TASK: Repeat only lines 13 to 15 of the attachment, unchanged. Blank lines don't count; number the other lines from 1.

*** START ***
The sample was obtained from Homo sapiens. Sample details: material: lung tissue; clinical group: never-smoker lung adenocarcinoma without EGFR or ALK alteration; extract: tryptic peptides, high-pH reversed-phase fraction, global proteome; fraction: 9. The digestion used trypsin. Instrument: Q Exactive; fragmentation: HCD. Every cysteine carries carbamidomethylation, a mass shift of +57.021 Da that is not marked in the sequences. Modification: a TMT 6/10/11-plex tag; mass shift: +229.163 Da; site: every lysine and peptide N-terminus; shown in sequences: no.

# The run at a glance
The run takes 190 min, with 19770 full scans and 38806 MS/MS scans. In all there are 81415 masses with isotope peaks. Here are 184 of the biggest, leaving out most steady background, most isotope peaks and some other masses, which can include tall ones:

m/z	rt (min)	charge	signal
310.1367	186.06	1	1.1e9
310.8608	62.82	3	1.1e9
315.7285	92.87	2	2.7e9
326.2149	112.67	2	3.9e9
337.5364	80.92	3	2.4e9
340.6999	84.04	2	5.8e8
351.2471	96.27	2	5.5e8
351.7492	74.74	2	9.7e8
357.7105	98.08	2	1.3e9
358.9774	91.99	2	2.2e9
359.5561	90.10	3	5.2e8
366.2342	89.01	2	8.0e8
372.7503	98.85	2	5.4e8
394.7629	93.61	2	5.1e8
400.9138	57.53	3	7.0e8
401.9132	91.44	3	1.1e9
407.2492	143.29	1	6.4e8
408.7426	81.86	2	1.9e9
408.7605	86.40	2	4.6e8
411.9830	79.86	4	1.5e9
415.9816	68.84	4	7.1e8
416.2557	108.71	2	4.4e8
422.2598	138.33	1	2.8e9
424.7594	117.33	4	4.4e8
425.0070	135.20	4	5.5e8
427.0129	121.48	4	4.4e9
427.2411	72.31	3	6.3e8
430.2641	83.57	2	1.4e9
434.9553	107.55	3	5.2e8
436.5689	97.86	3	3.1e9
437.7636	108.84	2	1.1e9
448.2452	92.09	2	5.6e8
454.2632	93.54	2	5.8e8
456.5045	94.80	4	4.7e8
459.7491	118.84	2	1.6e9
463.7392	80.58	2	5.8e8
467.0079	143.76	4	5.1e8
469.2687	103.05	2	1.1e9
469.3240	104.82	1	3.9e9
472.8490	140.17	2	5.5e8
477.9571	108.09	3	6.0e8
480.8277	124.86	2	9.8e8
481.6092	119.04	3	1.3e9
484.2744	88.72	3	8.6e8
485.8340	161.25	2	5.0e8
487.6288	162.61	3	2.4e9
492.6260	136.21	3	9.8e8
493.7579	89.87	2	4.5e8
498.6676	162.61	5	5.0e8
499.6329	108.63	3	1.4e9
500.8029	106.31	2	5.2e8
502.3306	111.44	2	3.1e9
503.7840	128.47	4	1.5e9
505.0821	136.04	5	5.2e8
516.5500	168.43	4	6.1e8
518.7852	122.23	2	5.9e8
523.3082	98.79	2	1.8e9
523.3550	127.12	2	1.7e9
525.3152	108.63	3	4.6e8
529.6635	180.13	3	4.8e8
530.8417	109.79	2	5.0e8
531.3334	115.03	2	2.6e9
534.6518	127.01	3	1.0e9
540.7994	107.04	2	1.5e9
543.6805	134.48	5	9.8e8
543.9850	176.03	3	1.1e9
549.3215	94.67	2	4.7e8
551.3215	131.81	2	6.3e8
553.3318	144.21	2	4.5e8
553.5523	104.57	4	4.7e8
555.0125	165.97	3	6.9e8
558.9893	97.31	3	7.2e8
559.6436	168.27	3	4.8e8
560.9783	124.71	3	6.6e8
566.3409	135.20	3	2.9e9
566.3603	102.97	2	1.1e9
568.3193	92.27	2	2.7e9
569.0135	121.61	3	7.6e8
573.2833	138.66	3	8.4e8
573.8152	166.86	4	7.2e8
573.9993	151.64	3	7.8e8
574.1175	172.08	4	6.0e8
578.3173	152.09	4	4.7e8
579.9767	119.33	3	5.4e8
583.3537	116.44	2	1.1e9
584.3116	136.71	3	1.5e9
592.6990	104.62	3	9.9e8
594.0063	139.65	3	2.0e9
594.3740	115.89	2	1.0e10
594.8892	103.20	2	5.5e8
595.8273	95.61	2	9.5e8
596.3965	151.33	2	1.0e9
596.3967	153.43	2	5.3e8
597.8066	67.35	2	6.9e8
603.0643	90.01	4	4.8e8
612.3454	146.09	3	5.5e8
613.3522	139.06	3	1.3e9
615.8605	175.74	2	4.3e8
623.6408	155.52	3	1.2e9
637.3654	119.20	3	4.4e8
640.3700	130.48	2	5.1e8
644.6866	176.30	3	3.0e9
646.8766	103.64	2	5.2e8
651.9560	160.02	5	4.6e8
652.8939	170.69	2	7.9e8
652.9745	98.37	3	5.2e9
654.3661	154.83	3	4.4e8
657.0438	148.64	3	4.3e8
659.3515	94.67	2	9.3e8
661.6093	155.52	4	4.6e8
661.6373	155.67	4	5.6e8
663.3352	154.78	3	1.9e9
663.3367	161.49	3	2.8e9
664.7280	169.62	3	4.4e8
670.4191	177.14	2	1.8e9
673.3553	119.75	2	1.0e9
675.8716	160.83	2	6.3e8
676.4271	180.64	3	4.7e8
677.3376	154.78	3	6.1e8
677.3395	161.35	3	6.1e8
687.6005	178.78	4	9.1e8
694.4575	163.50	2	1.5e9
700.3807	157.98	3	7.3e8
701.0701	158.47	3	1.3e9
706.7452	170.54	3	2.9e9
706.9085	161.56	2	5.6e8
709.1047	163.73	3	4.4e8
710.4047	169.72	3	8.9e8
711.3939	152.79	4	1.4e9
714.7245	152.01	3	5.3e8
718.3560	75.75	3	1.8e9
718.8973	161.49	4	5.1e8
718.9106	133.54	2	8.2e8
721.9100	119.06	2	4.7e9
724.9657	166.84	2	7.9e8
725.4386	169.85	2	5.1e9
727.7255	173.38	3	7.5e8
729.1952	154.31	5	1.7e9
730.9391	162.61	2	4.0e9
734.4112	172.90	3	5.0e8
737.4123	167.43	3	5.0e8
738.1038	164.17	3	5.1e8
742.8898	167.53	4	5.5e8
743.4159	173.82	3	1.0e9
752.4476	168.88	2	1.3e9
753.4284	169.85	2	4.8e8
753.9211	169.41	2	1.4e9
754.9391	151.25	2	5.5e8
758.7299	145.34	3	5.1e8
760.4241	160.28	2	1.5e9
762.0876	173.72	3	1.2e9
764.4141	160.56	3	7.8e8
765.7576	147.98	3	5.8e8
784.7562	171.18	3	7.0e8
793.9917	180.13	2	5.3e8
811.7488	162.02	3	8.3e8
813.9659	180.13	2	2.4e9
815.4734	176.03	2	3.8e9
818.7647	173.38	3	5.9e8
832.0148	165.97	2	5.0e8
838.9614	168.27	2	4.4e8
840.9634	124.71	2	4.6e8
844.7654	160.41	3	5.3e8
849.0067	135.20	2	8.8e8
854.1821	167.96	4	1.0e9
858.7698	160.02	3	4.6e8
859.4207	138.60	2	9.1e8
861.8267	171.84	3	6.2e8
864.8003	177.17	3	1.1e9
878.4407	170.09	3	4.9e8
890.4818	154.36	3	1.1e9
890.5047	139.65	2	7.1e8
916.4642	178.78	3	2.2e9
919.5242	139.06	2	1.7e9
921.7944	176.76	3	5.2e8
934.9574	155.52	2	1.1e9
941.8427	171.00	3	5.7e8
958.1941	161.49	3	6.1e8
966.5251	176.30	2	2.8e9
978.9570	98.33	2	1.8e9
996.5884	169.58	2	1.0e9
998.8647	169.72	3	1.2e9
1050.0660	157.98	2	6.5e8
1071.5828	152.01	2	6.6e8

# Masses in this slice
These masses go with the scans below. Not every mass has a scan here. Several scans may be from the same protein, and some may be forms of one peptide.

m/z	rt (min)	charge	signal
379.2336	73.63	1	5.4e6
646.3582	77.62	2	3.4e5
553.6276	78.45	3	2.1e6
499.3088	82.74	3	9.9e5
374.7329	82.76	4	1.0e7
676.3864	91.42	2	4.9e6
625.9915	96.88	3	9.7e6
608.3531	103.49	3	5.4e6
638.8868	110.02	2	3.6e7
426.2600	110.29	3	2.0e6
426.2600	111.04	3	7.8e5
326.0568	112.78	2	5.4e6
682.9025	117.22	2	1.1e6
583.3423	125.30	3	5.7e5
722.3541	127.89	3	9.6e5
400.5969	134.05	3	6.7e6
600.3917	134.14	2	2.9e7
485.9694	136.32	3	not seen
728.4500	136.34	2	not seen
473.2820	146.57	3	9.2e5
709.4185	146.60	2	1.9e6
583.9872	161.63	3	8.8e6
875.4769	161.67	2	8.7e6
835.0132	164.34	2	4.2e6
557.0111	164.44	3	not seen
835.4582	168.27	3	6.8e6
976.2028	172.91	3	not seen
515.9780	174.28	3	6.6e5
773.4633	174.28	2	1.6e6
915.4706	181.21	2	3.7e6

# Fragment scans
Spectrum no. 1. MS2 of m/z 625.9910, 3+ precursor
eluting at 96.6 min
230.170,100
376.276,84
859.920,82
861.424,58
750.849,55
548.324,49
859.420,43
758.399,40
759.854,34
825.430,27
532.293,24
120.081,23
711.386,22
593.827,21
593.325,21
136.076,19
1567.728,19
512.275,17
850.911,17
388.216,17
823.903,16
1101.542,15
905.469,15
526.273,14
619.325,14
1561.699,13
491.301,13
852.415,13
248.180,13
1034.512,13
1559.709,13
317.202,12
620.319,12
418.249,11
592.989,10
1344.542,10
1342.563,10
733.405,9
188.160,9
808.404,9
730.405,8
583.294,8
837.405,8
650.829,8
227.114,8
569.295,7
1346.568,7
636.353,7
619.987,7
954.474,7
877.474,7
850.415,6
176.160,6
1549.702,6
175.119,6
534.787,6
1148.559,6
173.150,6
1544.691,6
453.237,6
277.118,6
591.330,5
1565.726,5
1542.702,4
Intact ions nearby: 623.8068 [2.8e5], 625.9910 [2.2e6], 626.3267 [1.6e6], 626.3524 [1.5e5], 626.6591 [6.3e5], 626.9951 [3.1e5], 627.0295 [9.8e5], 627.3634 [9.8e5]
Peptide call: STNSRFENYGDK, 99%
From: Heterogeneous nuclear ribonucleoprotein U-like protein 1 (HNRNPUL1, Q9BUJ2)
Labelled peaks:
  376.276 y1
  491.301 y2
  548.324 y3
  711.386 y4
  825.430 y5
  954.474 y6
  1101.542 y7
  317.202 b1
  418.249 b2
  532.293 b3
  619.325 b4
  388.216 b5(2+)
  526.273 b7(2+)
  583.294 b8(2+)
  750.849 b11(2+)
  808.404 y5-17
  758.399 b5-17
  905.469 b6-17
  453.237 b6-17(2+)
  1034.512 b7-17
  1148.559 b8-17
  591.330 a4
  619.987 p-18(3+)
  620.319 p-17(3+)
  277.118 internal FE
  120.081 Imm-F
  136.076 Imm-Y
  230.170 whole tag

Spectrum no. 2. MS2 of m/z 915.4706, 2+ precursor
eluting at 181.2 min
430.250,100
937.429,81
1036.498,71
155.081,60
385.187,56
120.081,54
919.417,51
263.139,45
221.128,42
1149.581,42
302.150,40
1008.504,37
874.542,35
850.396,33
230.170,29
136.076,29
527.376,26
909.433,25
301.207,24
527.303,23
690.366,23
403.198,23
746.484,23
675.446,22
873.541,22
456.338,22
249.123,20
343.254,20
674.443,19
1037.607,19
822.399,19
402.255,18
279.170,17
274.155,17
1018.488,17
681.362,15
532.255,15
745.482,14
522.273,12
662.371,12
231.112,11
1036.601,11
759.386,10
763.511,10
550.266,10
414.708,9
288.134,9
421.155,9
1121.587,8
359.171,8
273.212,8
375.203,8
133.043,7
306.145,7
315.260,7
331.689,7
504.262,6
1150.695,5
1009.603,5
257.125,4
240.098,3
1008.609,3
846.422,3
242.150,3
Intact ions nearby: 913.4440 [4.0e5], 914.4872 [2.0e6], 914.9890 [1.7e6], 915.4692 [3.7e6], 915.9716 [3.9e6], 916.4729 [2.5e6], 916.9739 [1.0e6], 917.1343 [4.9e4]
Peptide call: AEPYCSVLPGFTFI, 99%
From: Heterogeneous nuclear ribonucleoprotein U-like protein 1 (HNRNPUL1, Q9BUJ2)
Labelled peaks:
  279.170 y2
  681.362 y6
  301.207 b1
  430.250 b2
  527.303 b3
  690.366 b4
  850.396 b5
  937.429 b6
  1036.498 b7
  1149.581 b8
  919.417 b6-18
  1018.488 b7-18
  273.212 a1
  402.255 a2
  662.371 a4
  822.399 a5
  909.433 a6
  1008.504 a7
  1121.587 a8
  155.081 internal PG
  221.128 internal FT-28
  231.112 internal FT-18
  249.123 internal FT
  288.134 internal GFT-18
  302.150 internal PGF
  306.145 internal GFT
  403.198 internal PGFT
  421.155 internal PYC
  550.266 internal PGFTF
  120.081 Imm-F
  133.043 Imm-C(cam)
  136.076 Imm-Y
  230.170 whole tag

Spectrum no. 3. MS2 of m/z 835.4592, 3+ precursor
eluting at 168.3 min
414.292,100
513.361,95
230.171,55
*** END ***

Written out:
357.7105	98.08	2	1.3e9
358.9774	91.99	2	2.2e9
359.5561	90.10	3	5.2e8